I generally advise against spending too much time scouring the internet for details. What you’ll find may upset you, and, anyway, there’s a good chance it isn’t accurate. Family law in general is state-specific, so nothing that happened in another state is going to be relevant in Virginia. It often changes pretty frequently, too, so if you’re looking at something from too long ago, there’s a chance that it has evolved. I’d hesitate, too, before I listened to any non-attorneys about the law, because I often find that they misunderstand or misrepresent (though probably not intentionally) what happened, which can send you in an unnecessary and unproductive tailspin.

Get your information direct from the source – up to date, Virginia specific, and from a lawyer who practices family law exclusively in the commonwealth of Virginia.

You should also learn about how attorney’s fees work, what a retainer agreement is, how a retainer fee works, and the different types of divorce. Whether your divorce is handled in court or whether you negotiate an agreement, the final divorce process – either a trial or an uncontested divorce by affidavit – it can look really different. If you’re looking for pro bono resources, you’ll probably want to know that most family law attorneys don’t actually take on entire cases pro bono, but it’s possible that you could get some help from Legal Aid. If you’re afraid for your safety, you’ll want to know about protective orders, too. Living separate under the same roof is common, but you’ll want to make sure that you stop cohabitating – which, spoiler alert, is about a lot more than just whether the two of you still have sex. Speaking of sex, what about adultery, and other fault based grounds of divorce? Desertion? Abandonment? What if he just won’t help support you now that you’ve separated? Come to think of it, what is legal separation, anyway? Are YOU separated? How long do you have to separate before the divorce can be finalized?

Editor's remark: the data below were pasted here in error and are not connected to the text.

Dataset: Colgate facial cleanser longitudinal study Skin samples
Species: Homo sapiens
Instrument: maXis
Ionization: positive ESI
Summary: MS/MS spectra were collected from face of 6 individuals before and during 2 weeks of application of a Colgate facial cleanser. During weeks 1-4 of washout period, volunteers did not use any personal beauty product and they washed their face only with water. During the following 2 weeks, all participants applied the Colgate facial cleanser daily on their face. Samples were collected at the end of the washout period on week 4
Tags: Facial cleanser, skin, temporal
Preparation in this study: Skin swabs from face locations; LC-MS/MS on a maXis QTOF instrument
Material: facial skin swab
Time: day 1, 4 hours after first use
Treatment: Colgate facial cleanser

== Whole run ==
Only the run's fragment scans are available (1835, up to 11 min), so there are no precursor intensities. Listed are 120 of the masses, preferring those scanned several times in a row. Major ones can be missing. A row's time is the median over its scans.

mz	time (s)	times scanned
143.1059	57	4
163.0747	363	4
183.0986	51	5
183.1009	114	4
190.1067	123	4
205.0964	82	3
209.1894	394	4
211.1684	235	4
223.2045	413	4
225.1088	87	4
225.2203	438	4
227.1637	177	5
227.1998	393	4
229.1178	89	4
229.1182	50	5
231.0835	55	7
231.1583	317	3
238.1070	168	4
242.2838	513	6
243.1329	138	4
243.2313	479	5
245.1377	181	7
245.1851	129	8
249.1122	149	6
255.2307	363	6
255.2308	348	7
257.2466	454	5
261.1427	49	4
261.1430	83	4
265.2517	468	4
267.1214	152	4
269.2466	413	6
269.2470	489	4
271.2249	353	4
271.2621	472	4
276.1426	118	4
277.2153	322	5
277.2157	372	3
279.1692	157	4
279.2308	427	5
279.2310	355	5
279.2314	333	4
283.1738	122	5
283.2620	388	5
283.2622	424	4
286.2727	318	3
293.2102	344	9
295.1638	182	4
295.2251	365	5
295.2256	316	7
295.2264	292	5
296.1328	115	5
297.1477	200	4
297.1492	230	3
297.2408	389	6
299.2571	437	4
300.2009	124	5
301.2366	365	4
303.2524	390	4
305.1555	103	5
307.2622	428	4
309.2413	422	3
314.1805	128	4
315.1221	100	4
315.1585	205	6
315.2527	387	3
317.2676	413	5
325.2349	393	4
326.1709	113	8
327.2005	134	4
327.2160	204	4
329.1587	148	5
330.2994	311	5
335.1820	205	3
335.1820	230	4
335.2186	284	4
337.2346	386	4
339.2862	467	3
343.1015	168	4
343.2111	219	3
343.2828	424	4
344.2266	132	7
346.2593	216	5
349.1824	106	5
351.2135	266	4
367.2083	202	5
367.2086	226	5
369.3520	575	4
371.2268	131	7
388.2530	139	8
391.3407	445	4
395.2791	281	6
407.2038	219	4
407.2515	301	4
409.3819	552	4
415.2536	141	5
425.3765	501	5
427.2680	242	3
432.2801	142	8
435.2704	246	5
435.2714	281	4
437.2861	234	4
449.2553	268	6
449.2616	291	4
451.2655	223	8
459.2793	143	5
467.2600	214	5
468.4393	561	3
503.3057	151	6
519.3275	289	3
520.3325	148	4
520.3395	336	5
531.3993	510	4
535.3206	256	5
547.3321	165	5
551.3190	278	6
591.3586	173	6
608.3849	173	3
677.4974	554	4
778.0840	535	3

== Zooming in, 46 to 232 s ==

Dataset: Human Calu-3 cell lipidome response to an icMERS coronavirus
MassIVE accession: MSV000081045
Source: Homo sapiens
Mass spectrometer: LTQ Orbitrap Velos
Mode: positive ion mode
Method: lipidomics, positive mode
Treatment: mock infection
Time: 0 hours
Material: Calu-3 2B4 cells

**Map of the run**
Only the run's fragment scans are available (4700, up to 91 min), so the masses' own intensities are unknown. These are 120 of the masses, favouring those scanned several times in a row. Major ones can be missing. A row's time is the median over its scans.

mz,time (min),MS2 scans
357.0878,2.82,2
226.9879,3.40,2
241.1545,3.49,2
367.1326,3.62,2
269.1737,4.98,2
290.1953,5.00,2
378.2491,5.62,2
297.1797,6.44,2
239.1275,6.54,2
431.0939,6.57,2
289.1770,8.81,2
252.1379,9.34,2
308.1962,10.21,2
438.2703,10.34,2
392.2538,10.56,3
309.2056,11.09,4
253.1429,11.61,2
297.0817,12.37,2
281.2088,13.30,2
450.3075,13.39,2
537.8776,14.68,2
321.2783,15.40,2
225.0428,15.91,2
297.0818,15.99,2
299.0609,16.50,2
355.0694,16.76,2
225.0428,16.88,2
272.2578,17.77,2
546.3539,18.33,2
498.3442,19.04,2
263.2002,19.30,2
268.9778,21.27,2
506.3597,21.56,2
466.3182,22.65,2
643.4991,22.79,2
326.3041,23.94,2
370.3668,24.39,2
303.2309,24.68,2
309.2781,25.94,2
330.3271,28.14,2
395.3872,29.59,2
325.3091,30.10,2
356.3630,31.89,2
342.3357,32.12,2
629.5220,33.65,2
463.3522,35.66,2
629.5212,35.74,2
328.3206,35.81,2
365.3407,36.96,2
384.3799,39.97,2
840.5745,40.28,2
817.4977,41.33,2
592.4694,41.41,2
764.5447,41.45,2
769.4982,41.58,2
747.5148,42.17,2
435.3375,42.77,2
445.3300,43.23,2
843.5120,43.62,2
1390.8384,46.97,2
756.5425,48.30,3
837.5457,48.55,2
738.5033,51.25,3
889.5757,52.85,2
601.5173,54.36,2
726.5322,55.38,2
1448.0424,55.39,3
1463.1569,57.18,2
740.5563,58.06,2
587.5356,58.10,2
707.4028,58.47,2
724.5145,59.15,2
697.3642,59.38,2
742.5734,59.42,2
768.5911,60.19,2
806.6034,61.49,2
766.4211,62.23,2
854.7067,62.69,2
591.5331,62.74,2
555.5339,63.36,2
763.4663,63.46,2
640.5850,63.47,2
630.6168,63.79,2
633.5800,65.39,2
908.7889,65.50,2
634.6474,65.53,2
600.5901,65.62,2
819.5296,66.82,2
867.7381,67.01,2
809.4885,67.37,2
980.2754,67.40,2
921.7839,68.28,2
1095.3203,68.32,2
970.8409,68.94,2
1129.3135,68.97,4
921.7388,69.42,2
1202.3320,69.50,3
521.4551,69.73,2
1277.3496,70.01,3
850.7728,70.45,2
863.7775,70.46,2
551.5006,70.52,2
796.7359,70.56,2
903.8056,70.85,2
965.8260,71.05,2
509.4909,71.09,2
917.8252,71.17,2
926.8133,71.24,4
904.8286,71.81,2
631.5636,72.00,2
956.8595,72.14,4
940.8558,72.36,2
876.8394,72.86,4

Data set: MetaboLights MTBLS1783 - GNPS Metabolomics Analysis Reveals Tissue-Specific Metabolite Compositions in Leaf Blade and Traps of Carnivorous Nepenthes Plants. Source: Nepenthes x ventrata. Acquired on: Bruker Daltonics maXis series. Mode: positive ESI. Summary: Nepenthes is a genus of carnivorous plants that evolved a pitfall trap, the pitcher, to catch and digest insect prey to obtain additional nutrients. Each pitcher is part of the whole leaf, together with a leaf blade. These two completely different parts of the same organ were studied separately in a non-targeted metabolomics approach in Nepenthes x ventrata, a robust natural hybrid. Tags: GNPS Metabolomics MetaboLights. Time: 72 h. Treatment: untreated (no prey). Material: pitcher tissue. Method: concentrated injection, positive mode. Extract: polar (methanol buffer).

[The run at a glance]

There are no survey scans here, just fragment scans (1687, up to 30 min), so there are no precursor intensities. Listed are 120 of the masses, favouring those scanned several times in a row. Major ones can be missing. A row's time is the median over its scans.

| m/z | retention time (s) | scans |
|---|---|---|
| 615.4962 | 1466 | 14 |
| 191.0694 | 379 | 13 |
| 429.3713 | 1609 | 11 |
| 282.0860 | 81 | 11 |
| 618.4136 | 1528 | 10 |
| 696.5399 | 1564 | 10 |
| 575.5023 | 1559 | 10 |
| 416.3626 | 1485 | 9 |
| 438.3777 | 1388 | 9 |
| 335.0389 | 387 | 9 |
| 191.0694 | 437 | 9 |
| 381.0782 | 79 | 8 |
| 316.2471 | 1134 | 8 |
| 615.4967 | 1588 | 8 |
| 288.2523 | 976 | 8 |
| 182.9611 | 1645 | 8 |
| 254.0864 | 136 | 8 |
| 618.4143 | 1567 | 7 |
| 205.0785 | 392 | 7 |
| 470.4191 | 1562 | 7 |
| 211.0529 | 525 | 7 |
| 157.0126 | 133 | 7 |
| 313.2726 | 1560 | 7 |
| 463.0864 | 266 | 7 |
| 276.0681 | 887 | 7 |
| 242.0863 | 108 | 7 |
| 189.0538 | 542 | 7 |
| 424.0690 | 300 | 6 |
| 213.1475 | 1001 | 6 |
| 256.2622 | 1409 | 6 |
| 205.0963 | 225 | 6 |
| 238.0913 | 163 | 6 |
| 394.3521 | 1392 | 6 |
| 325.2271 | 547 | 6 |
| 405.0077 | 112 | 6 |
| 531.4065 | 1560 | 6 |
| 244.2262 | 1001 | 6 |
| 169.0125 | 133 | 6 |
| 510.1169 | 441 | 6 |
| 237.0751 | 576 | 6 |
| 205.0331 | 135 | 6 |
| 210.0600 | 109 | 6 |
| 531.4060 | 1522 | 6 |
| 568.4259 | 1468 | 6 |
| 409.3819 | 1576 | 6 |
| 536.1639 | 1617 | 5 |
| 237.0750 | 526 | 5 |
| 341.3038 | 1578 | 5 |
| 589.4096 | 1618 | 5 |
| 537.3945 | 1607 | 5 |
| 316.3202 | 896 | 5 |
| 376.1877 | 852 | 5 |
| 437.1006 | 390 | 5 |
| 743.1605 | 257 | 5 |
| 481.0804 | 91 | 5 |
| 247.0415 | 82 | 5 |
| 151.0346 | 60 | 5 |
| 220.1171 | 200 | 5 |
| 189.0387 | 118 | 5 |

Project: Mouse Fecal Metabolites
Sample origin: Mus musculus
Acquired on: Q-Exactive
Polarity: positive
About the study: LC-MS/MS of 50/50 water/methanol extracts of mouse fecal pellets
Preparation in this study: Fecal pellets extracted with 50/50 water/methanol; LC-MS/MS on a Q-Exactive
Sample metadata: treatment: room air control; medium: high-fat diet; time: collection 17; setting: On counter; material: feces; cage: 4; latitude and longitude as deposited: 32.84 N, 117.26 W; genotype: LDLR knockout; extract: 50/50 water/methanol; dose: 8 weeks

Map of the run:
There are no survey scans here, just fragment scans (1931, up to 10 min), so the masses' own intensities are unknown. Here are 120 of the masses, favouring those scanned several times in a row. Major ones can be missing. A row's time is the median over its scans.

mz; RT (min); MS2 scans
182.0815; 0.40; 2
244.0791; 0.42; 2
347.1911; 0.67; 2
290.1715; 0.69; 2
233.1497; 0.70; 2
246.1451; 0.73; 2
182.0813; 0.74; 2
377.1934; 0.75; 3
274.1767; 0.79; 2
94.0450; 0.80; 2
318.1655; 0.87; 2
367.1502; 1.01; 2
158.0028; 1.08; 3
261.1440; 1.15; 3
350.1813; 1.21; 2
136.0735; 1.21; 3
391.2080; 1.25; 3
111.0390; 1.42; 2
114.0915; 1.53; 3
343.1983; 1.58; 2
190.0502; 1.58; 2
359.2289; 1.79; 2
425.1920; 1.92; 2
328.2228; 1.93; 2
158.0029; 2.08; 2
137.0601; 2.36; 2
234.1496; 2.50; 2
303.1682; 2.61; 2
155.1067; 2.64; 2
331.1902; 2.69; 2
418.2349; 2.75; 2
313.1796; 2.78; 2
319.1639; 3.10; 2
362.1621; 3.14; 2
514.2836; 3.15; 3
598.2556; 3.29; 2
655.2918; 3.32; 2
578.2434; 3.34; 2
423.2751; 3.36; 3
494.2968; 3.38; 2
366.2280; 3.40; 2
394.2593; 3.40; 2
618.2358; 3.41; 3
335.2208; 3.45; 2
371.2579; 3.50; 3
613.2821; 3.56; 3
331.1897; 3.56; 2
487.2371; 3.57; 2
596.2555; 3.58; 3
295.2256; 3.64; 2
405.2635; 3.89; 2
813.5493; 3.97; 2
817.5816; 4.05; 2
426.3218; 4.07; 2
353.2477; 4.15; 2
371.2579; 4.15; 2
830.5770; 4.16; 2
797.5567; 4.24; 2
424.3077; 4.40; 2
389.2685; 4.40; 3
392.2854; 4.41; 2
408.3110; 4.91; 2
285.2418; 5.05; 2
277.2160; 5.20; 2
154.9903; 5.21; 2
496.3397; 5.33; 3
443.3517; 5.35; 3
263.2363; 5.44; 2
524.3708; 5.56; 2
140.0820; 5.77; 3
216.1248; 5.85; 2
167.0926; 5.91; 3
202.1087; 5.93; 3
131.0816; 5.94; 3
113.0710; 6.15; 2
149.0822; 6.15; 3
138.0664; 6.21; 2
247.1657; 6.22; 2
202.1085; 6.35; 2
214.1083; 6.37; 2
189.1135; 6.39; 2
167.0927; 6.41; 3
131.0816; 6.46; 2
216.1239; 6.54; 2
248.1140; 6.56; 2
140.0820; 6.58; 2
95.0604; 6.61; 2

There’s a lot to know, and a million little details that can take your case in as many different directions. Though I find that there are themes across different cases, there are also new details presented in almost every case which makes each its own unique landscape.

I can’t tell you, yet, exactly what to expect, but I can help point you in the right direction so that you can begin to gather details for yourself, and to get a sense of what’s important.

Maybe you’re ready to talk to a lawyer. Maybe you’re not. Either way, it’s fine! Lots of people take awhile to really decide to begin to move their case forward, but there’s no timeline – unless he’s already filed for divorce and you’ve been served.

I hope you’re more comfortable, or, at the very least, that you’ve begun to know some places where you can turn for more information. That’s what I’m here for, after all. If you’re ready to schedule an appointment, give us a call at 757-425-5200. I promise – it won’t be too scary.